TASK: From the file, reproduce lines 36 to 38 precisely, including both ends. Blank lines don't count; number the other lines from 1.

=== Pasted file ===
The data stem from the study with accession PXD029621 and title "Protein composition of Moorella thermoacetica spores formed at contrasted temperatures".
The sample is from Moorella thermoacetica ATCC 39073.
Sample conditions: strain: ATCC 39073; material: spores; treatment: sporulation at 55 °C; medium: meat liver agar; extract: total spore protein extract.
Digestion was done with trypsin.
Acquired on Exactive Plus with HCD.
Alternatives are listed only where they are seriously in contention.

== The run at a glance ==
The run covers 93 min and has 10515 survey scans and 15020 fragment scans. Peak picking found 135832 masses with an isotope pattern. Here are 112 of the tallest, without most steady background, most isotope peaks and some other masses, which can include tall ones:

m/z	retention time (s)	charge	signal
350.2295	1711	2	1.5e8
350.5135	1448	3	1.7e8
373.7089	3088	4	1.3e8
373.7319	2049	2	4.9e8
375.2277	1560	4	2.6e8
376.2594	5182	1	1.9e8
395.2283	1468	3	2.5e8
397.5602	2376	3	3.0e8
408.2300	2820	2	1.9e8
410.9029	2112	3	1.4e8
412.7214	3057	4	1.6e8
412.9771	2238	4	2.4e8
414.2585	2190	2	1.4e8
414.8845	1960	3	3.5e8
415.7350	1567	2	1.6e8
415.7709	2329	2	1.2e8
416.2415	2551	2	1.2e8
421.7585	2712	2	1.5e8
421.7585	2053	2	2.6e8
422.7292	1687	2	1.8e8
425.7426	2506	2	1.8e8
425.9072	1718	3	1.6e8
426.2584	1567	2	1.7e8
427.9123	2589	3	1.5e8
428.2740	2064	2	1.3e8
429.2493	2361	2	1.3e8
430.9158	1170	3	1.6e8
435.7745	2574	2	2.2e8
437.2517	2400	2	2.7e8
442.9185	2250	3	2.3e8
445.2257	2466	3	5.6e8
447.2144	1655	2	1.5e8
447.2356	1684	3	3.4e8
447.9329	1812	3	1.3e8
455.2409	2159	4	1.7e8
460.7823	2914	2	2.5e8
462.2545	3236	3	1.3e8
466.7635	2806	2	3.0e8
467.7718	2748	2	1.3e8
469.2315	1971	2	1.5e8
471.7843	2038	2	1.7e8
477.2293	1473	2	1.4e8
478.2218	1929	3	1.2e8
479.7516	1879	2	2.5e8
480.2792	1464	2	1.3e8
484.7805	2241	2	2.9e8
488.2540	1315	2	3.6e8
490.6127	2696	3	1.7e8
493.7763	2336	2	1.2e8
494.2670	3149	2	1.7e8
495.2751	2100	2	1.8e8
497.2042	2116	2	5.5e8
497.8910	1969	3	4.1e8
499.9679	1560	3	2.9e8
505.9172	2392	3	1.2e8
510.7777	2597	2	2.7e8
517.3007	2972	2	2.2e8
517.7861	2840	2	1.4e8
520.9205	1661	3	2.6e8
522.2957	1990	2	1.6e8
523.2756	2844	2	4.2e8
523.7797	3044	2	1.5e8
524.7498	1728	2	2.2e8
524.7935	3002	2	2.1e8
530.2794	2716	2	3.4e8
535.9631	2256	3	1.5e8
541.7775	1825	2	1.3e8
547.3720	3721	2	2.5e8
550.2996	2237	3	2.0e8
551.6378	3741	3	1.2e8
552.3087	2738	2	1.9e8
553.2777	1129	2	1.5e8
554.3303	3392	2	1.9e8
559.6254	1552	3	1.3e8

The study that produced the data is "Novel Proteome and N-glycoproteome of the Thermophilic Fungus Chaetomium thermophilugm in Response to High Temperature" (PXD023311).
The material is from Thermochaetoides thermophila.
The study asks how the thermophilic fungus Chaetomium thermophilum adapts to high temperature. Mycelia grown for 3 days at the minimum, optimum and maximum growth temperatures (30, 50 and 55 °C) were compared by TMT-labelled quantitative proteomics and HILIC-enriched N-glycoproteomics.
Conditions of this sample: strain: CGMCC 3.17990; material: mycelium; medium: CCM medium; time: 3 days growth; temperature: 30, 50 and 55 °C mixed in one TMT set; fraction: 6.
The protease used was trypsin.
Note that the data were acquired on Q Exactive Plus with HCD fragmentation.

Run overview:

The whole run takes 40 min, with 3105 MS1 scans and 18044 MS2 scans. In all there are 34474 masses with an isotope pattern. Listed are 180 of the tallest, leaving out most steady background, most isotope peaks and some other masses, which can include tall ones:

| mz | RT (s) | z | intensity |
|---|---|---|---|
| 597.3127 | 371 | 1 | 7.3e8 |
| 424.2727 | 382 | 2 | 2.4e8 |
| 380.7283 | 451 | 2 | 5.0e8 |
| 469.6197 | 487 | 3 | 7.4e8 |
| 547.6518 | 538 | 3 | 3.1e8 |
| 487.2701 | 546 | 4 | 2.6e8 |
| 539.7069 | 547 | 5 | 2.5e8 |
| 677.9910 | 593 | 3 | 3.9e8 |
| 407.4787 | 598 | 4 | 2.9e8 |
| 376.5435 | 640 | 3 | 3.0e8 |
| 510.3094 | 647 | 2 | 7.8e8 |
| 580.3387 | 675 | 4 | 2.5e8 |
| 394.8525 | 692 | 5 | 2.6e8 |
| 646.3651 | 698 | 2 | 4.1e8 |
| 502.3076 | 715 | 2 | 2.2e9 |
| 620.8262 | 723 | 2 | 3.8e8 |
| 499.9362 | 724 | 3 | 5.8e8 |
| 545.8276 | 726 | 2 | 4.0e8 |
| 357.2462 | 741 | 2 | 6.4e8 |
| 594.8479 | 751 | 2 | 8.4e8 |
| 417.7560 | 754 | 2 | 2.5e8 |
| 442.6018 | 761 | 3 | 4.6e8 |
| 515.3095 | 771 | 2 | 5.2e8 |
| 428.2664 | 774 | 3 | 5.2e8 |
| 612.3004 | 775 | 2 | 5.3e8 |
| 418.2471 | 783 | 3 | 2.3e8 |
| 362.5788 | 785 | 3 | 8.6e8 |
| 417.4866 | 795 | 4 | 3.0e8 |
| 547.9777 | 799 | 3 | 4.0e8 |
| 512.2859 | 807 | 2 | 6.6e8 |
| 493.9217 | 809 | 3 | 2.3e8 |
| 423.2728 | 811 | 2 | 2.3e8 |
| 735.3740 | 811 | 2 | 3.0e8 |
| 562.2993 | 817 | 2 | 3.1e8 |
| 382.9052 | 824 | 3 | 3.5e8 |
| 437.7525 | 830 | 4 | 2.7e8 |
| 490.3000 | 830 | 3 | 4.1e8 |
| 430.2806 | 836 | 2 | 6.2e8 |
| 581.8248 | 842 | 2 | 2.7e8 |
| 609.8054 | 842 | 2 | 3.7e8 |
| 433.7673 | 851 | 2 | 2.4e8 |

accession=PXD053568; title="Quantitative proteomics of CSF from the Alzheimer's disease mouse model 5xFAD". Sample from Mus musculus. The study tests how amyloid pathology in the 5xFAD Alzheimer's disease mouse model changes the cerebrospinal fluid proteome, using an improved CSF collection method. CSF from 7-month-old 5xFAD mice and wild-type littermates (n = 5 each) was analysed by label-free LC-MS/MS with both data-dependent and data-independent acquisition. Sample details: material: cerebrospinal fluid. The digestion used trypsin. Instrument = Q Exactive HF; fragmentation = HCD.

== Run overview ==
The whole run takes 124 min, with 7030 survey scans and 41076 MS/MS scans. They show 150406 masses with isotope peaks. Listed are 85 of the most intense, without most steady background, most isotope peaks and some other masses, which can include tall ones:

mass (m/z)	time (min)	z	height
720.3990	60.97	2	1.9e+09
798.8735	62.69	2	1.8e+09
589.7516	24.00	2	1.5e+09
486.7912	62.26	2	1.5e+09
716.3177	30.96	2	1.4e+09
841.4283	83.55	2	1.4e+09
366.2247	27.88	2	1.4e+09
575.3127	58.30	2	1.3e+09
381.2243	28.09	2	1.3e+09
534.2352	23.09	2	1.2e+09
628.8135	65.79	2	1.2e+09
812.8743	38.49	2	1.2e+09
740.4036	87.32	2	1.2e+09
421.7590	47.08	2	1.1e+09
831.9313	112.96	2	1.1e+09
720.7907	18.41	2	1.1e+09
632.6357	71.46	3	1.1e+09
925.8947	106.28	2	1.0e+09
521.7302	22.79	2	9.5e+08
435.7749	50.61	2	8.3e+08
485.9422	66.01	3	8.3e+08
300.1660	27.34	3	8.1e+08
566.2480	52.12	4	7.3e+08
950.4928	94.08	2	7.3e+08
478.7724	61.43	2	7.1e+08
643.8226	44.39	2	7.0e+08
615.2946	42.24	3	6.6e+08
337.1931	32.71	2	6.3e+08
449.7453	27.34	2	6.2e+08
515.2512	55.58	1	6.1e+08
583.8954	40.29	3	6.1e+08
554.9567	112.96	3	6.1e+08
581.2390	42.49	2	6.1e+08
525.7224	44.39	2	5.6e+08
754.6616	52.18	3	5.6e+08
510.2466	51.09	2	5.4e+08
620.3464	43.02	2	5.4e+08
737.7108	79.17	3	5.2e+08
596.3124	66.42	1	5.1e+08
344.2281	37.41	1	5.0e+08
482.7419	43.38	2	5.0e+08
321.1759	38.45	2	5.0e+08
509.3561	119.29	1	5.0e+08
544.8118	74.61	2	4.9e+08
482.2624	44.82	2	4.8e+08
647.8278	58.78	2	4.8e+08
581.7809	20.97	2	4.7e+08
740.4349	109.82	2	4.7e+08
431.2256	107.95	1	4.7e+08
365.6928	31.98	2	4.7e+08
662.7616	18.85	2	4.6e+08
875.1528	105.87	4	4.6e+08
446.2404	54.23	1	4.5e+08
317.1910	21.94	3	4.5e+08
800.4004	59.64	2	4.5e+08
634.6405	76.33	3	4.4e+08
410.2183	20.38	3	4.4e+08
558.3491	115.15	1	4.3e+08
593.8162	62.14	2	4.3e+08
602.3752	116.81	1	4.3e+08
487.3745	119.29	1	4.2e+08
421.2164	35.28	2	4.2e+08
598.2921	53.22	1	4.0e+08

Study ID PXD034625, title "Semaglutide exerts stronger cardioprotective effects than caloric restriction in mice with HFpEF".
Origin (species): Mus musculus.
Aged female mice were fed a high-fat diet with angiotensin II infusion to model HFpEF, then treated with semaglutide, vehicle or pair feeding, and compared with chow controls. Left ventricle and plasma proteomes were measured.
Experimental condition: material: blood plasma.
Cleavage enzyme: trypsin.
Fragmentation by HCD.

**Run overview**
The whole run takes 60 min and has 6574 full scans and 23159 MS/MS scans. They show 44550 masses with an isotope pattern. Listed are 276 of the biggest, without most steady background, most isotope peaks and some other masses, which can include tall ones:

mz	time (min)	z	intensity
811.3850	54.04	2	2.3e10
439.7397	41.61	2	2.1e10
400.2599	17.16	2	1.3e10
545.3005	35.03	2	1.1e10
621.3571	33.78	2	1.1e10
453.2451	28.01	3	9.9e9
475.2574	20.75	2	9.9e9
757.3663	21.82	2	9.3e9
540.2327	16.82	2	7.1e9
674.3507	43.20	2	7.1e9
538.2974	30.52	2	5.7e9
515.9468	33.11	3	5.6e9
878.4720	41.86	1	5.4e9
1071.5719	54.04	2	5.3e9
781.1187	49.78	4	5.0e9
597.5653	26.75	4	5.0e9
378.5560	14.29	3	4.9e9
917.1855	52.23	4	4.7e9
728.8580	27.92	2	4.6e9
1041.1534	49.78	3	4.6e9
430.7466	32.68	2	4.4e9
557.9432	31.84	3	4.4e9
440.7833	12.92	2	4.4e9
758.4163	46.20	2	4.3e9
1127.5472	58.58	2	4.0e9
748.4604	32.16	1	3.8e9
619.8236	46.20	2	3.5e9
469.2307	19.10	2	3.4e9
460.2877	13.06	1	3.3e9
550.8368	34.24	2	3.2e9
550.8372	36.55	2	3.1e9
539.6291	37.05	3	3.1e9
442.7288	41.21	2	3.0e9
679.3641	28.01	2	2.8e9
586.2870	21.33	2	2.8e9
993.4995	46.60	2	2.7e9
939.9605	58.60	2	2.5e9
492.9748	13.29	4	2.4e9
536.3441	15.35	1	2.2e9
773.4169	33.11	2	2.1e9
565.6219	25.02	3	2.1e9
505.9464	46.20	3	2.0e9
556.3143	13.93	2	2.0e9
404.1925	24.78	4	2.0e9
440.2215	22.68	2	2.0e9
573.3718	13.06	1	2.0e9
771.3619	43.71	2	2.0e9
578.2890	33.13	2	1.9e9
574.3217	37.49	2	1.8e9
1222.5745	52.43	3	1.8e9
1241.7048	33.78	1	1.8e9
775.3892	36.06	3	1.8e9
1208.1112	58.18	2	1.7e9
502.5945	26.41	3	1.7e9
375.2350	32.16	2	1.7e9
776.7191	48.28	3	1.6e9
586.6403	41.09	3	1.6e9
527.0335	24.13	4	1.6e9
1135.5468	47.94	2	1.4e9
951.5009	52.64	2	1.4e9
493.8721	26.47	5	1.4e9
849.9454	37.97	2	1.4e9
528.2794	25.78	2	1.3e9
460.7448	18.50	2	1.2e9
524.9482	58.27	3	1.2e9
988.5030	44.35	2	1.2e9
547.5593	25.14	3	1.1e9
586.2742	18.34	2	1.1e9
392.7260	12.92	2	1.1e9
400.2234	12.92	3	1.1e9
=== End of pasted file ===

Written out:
430.9158	1170	3	1.6e8
435.7745	2574	2	2.2e8
437.2517	2400	2	2.7e8